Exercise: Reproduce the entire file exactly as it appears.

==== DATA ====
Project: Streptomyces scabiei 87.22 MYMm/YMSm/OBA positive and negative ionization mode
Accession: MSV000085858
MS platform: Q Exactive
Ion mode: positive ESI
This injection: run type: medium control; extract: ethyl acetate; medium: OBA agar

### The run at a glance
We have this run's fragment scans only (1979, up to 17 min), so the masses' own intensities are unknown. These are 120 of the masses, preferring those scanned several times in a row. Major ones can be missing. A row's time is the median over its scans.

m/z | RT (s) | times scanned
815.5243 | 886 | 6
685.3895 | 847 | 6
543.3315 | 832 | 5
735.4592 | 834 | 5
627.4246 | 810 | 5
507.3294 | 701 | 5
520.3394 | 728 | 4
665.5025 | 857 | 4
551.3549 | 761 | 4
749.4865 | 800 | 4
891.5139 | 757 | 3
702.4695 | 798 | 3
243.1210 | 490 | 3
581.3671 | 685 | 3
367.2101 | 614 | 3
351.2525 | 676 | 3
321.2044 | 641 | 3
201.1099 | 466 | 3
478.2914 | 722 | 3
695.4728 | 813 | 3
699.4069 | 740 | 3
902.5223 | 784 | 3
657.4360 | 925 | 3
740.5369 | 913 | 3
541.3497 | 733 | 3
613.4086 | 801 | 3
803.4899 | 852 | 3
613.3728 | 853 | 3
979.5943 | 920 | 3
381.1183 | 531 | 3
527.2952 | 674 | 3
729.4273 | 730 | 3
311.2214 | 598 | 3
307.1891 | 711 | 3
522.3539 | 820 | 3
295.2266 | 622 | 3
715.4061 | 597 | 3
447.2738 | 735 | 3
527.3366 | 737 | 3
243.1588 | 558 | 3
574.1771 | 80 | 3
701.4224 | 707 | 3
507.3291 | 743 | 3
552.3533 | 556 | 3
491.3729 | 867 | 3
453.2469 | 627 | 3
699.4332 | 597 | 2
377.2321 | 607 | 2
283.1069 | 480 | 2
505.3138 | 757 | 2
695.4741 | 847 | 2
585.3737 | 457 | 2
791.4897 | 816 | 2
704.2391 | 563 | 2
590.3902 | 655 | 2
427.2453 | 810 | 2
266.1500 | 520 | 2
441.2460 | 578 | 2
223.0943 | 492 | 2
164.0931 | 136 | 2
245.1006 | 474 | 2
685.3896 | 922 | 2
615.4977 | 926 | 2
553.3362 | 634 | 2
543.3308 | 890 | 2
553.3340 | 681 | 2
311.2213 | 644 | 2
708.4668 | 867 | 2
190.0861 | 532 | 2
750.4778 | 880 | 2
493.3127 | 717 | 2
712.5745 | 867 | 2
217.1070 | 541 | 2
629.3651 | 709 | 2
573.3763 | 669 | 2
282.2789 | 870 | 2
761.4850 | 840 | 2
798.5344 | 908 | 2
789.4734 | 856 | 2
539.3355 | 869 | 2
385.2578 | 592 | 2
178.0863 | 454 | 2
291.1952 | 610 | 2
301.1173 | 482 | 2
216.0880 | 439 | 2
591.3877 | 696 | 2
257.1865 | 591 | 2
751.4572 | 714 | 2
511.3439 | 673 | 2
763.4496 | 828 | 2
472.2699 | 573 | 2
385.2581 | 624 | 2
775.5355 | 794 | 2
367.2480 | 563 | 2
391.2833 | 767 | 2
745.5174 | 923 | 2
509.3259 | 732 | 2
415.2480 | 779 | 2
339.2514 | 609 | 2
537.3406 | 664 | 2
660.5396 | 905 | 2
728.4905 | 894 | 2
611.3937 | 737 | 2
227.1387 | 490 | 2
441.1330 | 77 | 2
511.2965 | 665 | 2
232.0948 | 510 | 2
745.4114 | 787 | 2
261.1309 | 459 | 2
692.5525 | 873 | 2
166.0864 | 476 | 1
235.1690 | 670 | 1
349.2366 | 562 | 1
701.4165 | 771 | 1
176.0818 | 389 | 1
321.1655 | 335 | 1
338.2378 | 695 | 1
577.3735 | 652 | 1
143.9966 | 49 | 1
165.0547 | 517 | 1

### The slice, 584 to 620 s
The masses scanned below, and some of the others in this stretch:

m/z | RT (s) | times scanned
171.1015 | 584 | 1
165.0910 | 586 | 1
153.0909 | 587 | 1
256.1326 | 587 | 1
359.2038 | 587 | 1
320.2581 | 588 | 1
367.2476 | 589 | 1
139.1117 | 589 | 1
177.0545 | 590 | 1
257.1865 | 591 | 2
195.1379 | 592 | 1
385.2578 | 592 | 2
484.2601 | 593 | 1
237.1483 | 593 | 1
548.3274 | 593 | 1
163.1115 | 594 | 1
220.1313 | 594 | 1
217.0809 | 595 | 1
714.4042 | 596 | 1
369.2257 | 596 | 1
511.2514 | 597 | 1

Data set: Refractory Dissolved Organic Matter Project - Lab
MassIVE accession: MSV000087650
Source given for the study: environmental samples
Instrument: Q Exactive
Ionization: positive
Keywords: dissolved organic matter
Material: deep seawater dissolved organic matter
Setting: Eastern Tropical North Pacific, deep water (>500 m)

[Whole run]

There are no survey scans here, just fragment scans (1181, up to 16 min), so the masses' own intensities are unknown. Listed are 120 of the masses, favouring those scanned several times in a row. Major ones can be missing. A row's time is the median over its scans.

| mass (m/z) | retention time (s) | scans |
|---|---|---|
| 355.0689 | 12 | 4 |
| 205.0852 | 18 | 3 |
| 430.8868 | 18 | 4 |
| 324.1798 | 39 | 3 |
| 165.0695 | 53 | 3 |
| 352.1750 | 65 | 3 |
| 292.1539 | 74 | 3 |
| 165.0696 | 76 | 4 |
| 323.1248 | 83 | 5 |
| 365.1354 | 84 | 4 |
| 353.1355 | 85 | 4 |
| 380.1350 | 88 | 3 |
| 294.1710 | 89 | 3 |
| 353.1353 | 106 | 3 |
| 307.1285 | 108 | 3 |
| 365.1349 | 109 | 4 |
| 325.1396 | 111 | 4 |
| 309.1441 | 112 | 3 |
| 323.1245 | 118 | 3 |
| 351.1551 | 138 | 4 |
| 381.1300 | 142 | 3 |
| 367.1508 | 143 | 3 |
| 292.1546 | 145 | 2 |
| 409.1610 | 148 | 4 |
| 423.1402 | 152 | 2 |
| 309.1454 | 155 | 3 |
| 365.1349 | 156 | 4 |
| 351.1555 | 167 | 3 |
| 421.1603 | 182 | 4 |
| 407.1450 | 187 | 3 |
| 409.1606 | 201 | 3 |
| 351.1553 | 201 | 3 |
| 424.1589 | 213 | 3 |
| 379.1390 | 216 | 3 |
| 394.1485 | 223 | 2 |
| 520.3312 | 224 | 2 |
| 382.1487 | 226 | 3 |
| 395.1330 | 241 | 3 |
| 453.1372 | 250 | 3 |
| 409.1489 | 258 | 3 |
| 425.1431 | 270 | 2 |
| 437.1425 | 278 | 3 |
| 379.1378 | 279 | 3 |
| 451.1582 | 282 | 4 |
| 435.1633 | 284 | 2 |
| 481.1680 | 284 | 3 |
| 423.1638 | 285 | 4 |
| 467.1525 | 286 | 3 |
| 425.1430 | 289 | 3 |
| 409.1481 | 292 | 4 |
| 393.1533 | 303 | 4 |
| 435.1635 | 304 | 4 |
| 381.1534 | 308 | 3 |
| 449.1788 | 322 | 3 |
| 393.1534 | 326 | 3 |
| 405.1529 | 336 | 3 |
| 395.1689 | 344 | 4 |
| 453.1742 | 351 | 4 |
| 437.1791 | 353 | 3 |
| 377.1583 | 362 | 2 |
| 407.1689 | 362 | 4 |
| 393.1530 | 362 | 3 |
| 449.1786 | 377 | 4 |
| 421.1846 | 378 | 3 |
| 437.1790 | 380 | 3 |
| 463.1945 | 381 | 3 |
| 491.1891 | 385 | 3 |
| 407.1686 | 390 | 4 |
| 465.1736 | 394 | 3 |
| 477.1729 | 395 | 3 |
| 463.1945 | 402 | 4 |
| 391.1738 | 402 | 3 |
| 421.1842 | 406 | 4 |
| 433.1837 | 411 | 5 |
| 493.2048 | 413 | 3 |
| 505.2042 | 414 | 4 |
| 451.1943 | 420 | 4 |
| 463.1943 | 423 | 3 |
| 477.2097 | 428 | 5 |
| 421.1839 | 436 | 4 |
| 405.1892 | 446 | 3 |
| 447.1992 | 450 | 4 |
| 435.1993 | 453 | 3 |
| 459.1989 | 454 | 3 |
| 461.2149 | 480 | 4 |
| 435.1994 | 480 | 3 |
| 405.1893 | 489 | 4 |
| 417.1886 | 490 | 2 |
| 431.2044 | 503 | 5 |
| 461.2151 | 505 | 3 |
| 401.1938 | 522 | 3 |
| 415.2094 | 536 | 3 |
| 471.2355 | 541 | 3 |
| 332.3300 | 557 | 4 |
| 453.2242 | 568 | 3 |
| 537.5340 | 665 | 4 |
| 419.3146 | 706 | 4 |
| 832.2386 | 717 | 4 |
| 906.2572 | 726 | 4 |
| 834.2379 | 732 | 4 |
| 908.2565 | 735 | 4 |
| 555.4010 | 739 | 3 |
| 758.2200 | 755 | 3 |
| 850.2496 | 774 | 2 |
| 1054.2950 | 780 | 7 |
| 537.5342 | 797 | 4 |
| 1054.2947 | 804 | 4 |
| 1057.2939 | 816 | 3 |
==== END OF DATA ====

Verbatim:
Project: Streptomyces scabiei 87.22 MYMm/YMSm/OBA positive and negative ionization mode
Accession: MSV000085858
MS platform: Q Exactive
Ion mode: positive ESI
This injection: run type: medium control; extract: ethyl acetate; medium: OBA agar

### The run at a glance
We have this run's fragment scans only (1979, up to 17 min), so the masses' own intensities are unknown. These are 120 of the masses, preferring those scanned several times in a row. Major ones can be missing. A row's time is the median over its scans.

m/z | RT (s) | times scanned
815.5243 | 886 | 6
685.3895 | 847 | 6
543.3315 | 832 | 5
735.4592 | 834 | 5
627.4246 | 810 | 5
507.3294 | 701 | 5
520.3394 | 728 | 4
665.5025 | 857 | 4
551.3549 | 761 | 4
749.4865 | 800 | 4
891.5139 | 757 | 3
702.4695 | 798 | 3
243.1210 | 490 | 3
581.3671 | 685 | 3
367.2101 | 614 | 3
351.2525 | 676 | 3
321.2044 | 641 | 3
201.1099 | 466 | 3
478.2914 | 722 | 3
695.4728 | 813 | 3
699.4069 | 740 | 3
902.5223 | 784 | 3
657.4360 | 925 | 3
740.5369 | 913 | 3
541.3497 | 733 | 3
613.4086 | 801 | 3
803.4899 | 852 | 3
613.3728 | 853 | 3
979.5943 | 920 | 3
381.1183 | 531 | 3
527.2952 | 674 | 3
729.4273 | 730 | 3
311.2214 | 598 | 3
307.1891 | 711 | 3
522.3539 | 820 | 3
295.2266 | 622 | 3
715.4061 | 597 | 3
447.2738 | 735 | 3
527.3366 | 737 | 3
243.1588 | 558 | 3
574.1771 | 80 | 3
701.4224 | 707 | 3
507.3291 | 743 | 3
552.3533 | 556 | 3
491.3729 | 867 | 3
453.2469 | 627 | 3
699.4332 | 597 | 2
377.2321 | 607 | 2
283.1069 | 480 | 2
505.3138 | 757 | 2
695.4741 | 847 | 2
585.3737 | 457 | 2
791.4897 | 816 | 2
704.2391 | 563 | 2
590.3902 | 655 | 2
427.2453 | 810 | 2
266.1500 | 520 | 2
441.2460 | 578 | 2
223.0943 | 492 | 2
164.0931 | 136 | 2
245.1006 | 474 | 2
685.3896 | 922 | 2
615.4977 | 926 | 2
553.3362 | 634 | 2
543.3308 | 890 | 2
553.3340 | 681 | 2
311.2213 | 644 | 2
708.4668 | 867 | 2
190.0861 | 532 | 2
750.4778 | 880 | 2
493.3127 | 717 | 2
712.5745 | 867 | 2
217.1070 | 541 | 2
629.3651 | 709 | 2
573.3763 | 669 | 2
282.2789 | 870 | 2
761.4850 | 840 | 2
798.5344 | 908 | 2
789.4734 | 856 | 2
539.3355 | 869 | 2
385.2578 | 592 | 2
178.0863 | 454 | 2
291.1952 | 610 | 2
301.1173 | 482 | 2
216.0880 | 439 | 2
591.3877 | 696 | 2
257.1865 | 591 | 2
751.4572 | 714 | 2
511.3439 | 673 | 2
763.4496 | 828 | 2
472.2699 | 573 | 2
385.2581 | 624 | 2
775.5355 | 794 | 2
367.2480 | 563 | 2
391.2833 | 767 | 2
745.5174 | 923 | 2
509.3259 | 732 | 2
415.2480 | 779 | 2
339.2514 | 609 | 2
537.3406 | 664 | 2
660.5396 | 905 | 2
728.4905 | 894 | 2
611.3937 | 737 | 2
227.1387 | 490 | 2
441.1330 | 77 | 2
511.2965 | 665 | 2
232.0948 | 510 | 2
745.4114 | 787 | 2
261.1309 | 459 | 2
692.5525 | 873 | 2
166.0864 | 476 | 1
235.1690 | 670 | 1
349.2366 | 562 | 1
701.4165 | 771 | 1
176.0818 | 389 | 1
321.1655 | 335 | 1
338.2378 | 695 | 1
577.3735 | 652 | 1
143.9966 | 49 | 1
165.0547 | 517 | 1

### The slice, 584 to 620 s
The masses scanned below, and some of the others in this stretch:

m/z | RT (s) | times scanned
171.1015 | 584 | 1
165.0910 | 586 | 1
153.0909 | 587 | 1
256.1326 | 587 | 1
359.2038 | 587 | 1
320.2581 | 588 | 1
367.2476 | 589 | 1
139.1117 | 589 | 1
177.0545 | 590 | 1
257.1865 | 591 | 2
195.1379 | 592 | 1
385.2578 | 592 | 2
484.2601 | 593 | 1
237.1483 | 593 | 1
548.3274 | 593 | 1
163.1115 | 594 | 1
220.1313 | 594 | 1
217.0809 | 595 | 1
714.4042 | 596 | 1
369.2257 | 596 | 1
511.2514 | 597 | 1

Data set: Refractory Dissolved Organic Matter Project - Lab
MassIVE accession: MSV000087650
Source given for the study: environmental samples
Instrument: Q Exactive
Ionization: positive
Keywords: dissolved organic matter
Material: deep seawater dissolved organic matter
Setting: Eastern Tropical North Pacific, deep water (>500 m)

[Whole run]

There are no survey scans here, just fragment scans (1181, up to 16 min), so the masses' own intensities are unknown. Listed are 120 of the masses, favouring those scanned several times in a row. Major ones can be missing. A row's time is the median over its scans.

| mass (m/z) | retention time (s) | scans |
|---|---|---|
| 355.0689 | 12 | 4 |
| 205.0852 | 18 | 3 |
| 430.8868 | 18 | 4 |
| 324.1798 | 39 | 3 |
| 165.0695 | 53 | 3 |
| 352.1750 | 65 | 3 |
| 292.1539 | 74 | 3 |
| 165.0696 | 76 | 4 |
| 323.1248 | 83 | 5 |
| 365.1354 | 84 | 4 |
| 353.1355 | 85 | 4 |
| 380.1350 | 88 | 3 |
| 294.1710 | 89 | 3 |
| 353.1353 | 106 | 3 |
| 307.1285 | 108 | 3 |
| 365.1349 | 109 | 4 |
| 325.1396 | 111 | 4 |
| 309.1441 | 112 | 3 |
| 323.1245 | 118 | 3 |
| 351.1551 | 138 | 4 |
| 381.1300 | 142 | 3 |
| 367.1508 | 143 | 3 |
| 292.1546 | 145 | 2 |
| 409.1610 | 148 | 4 |
| 423.1402 | 152 | 2 |
| 309.1454 | 155 | 3 |
| 365.1349 | 156 | 4 |
| 351.1555 | 167 | 3 |
| 421.1603 | 182 | 4 |
| 407.1450 | 187 | 3 |
| 409.1606 | 201 | 3 |
| 351.1553 | 201 | 3 |
| 424.1589 | 213 | 3 |
| 379.1390 | 216 | 3 |
| 394.1485 | 223 | 2 |
| 520.3312 | 224 | 2 |
| 382.1487 | 226 | 3 |
| 395.1330 | 241 | 3 |
| 453.1372 | 250 | 3 |
| 409.1489 | 258 | 3 |
| 425.1431 | 270 | 2 |
| 437.1425 | 278 | 3 |
| 379.1378 | 279 | 3 |
| 451.1582 | 282 | 4 |
| 435.1633 | 284 | 2 |
| 481.1680 | 284 | 3 |
| 423.1638 | 285 | 4 |
| 467.1525 | 286 | 3 |
| 425.1430 | 289 | 3 |
| 409.1481 | 292 | 4 |
| 393.1533 | 303 | 4 |
| 435.1635 | 304 | 4 |
| 381.1534 | 308 | 3 |
| 449.1788 | 322 | 3 |
| 393.1534 | 326 | 3 |
| 405.1529 | 336 | 3 |
| 395.1689 | 344 | 4 |
| 453.1742 | 351 | 4 |
| 437.1791 | 353 | 3 |
| 377.1583 | 362 | 2 |
| 407.1689 | 362 | 4 |
| 393.1530 | 362 | 3 |
| 449.1786 | 377 | 4 |
| 421.1846 | 378 | 3 |
| 437.1790 | 380 | 3 |
| 463.1945 | 381 | 3 |
| 491.1891 | 385 | 3 |
| 407.1686 | 390 | 4 |
| 465.1736 | 394 | 3 |
| 477.1729 | 395 | 3 |
| 463.1945 | 402 | 4 |
| 391.1738 | 402 | 3 |
| 421.1842 | 406 | 4 |
| 433.1837 | 411 | 5 |
| 493.2048 | 413 | 3 |
| 505.2042 | 414 | 4 |
| 451.1943 | 420 | 4 |
| 463.1943 | 423 | 3 |
| 477.2097 | 428 | 5 |
| 421.1839 | 436 | 4 |
| 405.1892 | 446 | 3 |
| 447.1992 | 450 | 4 |
| 435.1993 | 453 | 3 |
| 459.1989 | 454 | 3 |
| 461.2149 | 480 | 4 |
| 435.1994 | 480 | 3 |
| 405.1893 | 489 | 4 |
| 417.1886 | 490 | 2 |
| 431.2044 | 503 | 5 |
| 461.2151 | 505 | 3 |
| 401.1938 | 522 | 3 |
| 415.2094 | 536 | 3 |
| 471.2355 | 541 | 3 |
| 332.3300 | 557 | 4 |
| 453.2242 | 568 | 3 |
| 537.5340 | 665 | 4 |
| 419.3146 | 706 | 4 |
| 832.2386 | 717 | 4 |
| 906.2572 | 726 | 4 |
| 834.2379 | 732 | 4 |
| 908.2565 | 735 | 4 |
| 555.4010 | 739 | 3 |
| 758.2200 | 755 | 3 |
| 850.2496 | 774 | 2 |
| 1054.2950 | 780 | 7 |
| 537.5342 | 797 | 4 |
| 1054.2947 | 804 | 4 |
| 1057.2939 | 816 | 3 |